Stores in my hometown occupied one floor. There were offices or apartments located above the stores, but were accessible only by stairs. There were no elevators and certainly no escalators. I didn’t encounter escalators until I moved to the Big Apple for college. When a girlfriend from my hometown came to visit me and encountered an escalator in a busy bus station for the first time, she stood at the top and panicked as I watched her from below. Much to the vexation of the people behind her, she could not make herself step onto the escalator, although she raised her foot a few times to do so. She finally came down the stairs. We laughed.
Well, I didn’t laugh when I fell on an escalator here in Chicago while doing something stupid. I had just reached the top of the escalator at the Loyola el stop when I heard the train approaching the platform in the direction that I wanted. I realized that I was on the wrong section of the platform and decided that the quickest way to get to the appropriate platform was to run back down the up escalator. Bad decision!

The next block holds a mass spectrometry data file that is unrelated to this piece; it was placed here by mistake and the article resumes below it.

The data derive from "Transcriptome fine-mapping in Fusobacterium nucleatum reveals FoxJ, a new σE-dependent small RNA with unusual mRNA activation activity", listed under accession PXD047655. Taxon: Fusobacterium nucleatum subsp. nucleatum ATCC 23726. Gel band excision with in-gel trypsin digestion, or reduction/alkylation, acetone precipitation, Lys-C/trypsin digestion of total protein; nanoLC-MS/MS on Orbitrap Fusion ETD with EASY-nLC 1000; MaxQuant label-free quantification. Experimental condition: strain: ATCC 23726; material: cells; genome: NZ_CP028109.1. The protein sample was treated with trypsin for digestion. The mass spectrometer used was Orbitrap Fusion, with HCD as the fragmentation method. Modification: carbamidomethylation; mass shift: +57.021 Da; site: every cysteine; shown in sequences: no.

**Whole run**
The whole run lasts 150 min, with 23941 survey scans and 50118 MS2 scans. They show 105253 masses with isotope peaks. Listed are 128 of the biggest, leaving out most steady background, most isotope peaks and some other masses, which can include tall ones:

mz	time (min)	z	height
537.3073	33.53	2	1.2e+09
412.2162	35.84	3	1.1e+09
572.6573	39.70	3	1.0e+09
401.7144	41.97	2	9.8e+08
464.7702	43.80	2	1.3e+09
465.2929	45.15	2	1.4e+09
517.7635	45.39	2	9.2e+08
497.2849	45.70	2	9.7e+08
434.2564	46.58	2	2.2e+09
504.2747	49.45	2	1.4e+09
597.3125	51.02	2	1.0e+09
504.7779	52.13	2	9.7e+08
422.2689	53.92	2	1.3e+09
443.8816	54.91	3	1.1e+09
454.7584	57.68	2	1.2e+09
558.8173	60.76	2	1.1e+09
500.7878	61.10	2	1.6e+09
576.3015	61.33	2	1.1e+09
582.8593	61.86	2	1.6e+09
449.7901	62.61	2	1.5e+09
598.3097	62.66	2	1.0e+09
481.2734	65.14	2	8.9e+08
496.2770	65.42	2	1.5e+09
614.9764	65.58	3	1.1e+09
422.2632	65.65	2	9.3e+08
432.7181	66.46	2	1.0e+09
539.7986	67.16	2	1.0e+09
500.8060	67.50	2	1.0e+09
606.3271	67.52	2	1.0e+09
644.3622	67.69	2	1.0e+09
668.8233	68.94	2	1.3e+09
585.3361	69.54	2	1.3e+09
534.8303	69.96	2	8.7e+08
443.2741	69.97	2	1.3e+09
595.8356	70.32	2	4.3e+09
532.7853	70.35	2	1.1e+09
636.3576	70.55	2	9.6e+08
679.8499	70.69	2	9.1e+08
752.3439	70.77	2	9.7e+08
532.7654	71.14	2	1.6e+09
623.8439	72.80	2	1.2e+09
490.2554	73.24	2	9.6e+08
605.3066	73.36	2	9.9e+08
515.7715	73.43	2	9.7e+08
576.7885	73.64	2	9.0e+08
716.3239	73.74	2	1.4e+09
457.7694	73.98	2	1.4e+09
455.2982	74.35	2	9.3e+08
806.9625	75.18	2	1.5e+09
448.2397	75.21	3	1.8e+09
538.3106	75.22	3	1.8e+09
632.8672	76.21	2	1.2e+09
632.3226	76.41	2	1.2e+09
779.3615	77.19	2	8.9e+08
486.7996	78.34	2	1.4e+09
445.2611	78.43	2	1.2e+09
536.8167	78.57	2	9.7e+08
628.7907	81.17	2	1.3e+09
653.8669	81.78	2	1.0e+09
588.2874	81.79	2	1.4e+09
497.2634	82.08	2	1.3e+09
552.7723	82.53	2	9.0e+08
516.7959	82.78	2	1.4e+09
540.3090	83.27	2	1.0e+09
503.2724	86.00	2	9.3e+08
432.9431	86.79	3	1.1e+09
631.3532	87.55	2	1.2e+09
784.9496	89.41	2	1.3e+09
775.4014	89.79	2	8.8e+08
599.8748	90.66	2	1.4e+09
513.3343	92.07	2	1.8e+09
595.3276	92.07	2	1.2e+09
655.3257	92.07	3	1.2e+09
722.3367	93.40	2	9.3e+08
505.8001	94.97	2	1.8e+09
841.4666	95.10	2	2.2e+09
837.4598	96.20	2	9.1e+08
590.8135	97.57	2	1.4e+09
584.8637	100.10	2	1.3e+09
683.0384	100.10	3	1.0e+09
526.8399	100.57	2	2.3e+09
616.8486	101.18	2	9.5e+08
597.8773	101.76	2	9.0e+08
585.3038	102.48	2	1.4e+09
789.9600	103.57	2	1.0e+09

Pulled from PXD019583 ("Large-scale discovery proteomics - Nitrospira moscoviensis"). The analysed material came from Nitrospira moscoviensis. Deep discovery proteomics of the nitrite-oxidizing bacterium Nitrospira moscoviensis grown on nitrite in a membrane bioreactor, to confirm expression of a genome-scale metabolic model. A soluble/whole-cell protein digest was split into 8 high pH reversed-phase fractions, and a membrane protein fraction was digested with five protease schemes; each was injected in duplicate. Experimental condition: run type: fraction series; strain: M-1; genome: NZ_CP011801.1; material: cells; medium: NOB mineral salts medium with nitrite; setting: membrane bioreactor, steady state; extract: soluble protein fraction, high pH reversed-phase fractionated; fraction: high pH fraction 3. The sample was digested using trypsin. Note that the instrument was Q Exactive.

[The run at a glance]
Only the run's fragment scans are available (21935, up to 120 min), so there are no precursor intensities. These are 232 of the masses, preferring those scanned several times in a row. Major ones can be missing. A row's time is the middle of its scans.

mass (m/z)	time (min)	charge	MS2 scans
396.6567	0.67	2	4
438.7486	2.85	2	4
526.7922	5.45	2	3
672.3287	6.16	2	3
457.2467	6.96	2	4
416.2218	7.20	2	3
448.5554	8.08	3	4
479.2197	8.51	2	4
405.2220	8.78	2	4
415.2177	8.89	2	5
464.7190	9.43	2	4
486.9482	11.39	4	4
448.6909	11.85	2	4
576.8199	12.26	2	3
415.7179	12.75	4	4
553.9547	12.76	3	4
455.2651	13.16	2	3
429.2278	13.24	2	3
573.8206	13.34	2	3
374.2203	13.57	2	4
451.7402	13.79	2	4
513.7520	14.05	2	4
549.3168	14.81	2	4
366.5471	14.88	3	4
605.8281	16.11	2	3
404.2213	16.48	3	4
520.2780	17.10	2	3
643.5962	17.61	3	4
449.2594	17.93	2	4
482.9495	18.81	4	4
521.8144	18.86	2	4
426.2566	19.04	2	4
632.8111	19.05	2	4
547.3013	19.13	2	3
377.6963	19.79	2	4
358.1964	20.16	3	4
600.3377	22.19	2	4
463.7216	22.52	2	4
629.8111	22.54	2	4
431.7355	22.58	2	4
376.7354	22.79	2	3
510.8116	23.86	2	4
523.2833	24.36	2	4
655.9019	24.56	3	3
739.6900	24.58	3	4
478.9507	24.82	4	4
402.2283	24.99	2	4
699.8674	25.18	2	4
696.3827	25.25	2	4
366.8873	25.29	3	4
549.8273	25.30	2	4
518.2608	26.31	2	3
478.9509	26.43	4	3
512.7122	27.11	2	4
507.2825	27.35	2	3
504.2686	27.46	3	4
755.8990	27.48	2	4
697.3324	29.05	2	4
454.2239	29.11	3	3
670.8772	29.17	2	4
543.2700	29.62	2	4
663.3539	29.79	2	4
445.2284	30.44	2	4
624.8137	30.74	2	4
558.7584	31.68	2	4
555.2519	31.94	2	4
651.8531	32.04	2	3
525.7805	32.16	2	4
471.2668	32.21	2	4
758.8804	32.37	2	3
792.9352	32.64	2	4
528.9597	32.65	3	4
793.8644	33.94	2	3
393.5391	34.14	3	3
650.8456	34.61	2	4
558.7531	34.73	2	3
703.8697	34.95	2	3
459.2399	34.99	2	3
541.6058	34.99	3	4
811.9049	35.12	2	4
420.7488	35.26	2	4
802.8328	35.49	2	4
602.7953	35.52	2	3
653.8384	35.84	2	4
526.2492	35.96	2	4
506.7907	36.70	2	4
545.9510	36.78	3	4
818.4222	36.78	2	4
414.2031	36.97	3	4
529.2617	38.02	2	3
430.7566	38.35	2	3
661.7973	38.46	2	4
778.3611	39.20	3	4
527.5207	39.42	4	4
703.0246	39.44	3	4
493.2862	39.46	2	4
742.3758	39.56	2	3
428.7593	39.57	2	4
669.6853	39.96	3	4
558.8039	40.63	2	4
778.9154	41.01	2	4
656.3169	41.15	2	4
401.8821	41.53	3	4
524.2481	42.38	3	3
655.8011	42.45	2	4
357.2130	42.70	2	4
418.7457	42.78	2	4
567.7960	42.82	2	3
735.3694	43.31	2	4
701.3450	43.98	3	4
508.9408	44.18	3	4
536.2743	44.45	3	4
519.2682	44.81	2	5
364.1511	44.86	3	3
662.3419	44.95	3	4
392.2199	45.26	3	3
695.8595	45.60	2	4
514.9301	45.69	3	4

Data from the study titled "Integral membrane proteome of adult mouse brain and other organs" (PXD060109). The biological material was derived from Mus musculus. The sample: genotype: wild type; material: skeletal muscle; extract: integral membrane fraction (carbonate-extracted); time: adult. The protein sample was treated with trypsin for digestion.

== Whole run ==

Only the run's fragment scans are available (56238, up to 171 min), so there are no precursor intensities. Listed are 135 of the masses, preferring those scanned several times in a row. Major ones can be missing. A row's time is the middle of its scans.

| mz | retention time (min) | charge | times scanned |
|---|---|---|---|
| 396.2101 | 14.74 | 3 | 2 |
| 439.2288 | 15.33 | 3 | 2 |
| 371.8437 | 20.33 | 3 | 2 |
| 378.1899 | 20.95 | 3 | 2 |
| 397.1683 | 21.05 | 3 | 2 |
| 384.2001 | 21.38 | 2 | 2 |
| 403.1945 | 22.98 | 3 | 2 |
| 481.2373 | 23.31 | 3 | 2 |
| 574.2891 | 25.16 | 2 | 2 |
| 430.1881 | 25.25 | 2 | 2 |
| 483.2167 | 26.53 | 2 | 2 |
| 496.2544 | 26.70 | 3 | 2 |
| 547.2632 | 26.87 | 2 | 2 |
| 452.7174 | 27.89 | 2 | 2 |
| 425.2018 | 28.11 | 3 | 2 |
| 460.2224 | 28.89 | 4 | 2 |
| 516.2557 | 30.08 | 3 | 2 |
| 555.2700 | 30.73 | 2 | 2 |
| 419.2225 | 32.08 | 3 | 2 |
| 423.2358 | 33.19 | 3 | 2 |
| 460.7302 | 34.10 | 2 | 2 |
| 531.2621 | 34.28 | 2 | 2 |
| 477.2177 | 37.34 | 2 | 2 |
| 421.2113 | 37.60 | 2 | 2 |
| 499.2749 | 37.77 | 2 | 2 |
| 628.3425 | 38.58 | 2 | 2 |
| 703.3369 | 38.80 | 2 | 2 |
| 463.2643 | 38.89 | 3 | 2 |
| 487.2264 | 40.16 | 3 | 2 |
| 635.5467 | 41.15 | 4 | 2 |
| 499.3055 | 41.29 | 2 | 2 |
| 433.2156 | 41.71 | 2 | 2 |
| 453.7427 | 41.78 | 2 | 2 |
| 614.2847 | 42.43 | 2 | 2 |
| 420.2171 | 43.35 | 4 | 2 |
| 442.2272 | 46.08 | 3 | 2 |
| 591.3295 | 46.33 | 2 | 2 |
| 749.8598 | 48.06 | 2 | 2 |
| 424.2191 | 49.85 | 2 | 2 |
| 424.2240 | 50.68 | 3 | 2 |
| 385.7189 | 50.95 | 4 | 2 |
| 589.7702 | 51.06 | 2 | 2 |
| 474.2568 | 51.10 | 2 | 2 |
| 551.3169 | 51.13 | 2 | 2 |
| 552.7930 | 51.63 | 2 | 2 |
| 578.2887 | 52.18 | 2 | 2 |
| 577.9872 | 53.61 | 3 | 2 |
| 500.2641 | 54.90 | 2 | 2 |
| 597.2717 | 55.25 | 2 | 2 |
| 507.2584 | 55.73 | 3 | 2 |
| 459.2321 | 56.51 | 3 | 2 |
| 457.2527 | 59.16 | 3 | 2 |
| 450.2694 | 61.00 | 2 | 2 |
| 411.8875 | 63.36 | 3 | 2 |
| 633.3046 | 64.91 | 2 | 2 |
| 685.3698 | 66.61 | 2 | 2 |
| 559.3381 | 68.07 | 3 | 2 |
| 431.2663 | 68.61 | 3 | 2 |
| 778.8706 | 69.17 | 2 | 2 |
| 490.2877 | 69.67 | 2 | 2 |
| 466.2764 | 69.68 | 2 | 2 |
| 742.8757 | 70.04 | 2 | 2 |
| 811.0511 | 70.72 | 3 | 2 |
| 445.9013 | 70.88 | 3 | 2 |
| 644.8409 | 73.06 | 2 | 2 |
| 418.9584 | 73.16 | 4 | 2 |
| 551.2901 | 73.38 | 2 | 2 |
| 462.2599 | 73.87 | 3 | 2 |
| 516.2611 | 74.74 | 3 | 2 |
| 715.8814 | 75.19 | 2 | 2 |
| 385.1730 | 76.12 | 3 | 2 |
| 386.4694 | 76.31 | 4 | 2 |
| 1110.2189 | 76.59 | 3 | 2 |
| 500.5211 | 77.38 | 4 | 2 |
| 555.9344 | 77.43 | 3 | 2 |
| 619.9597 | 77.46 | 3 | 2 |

As anyone who has ridden escalators knows, the steps of escalators vary in height as they approach the beginning and end of their formation, where they eventually flatten out and appear or disappear under the building’s floors.
As I approached the beginning of the escalator on the lower floor, I failed to notice that the steps were in the process of forming steps. When I stepped on the flat area, I just happened to step on the crack between two steps. When the steps formed with the crack in between, it made my foot straddle two steps, which made me lose my balance and fall down, head forward. The escalator at Loyola is not very wide (or I am too wide), so no matter how I tried, I couldn’t turn myself around so that I could stand up. I finally decided to stop trying and just ride up to the top of the escalator in my awkward and scary position of head down and feet up behind me. I kept expecting my feet to fly over my head and make me somersault down the escalator.
When the escalator arrived at the top, it scooted me off, and I managed to stand up. I looked around. I had missed my train and had a scraped knee. But, thank goodness, there was no one around who had seen me escalated.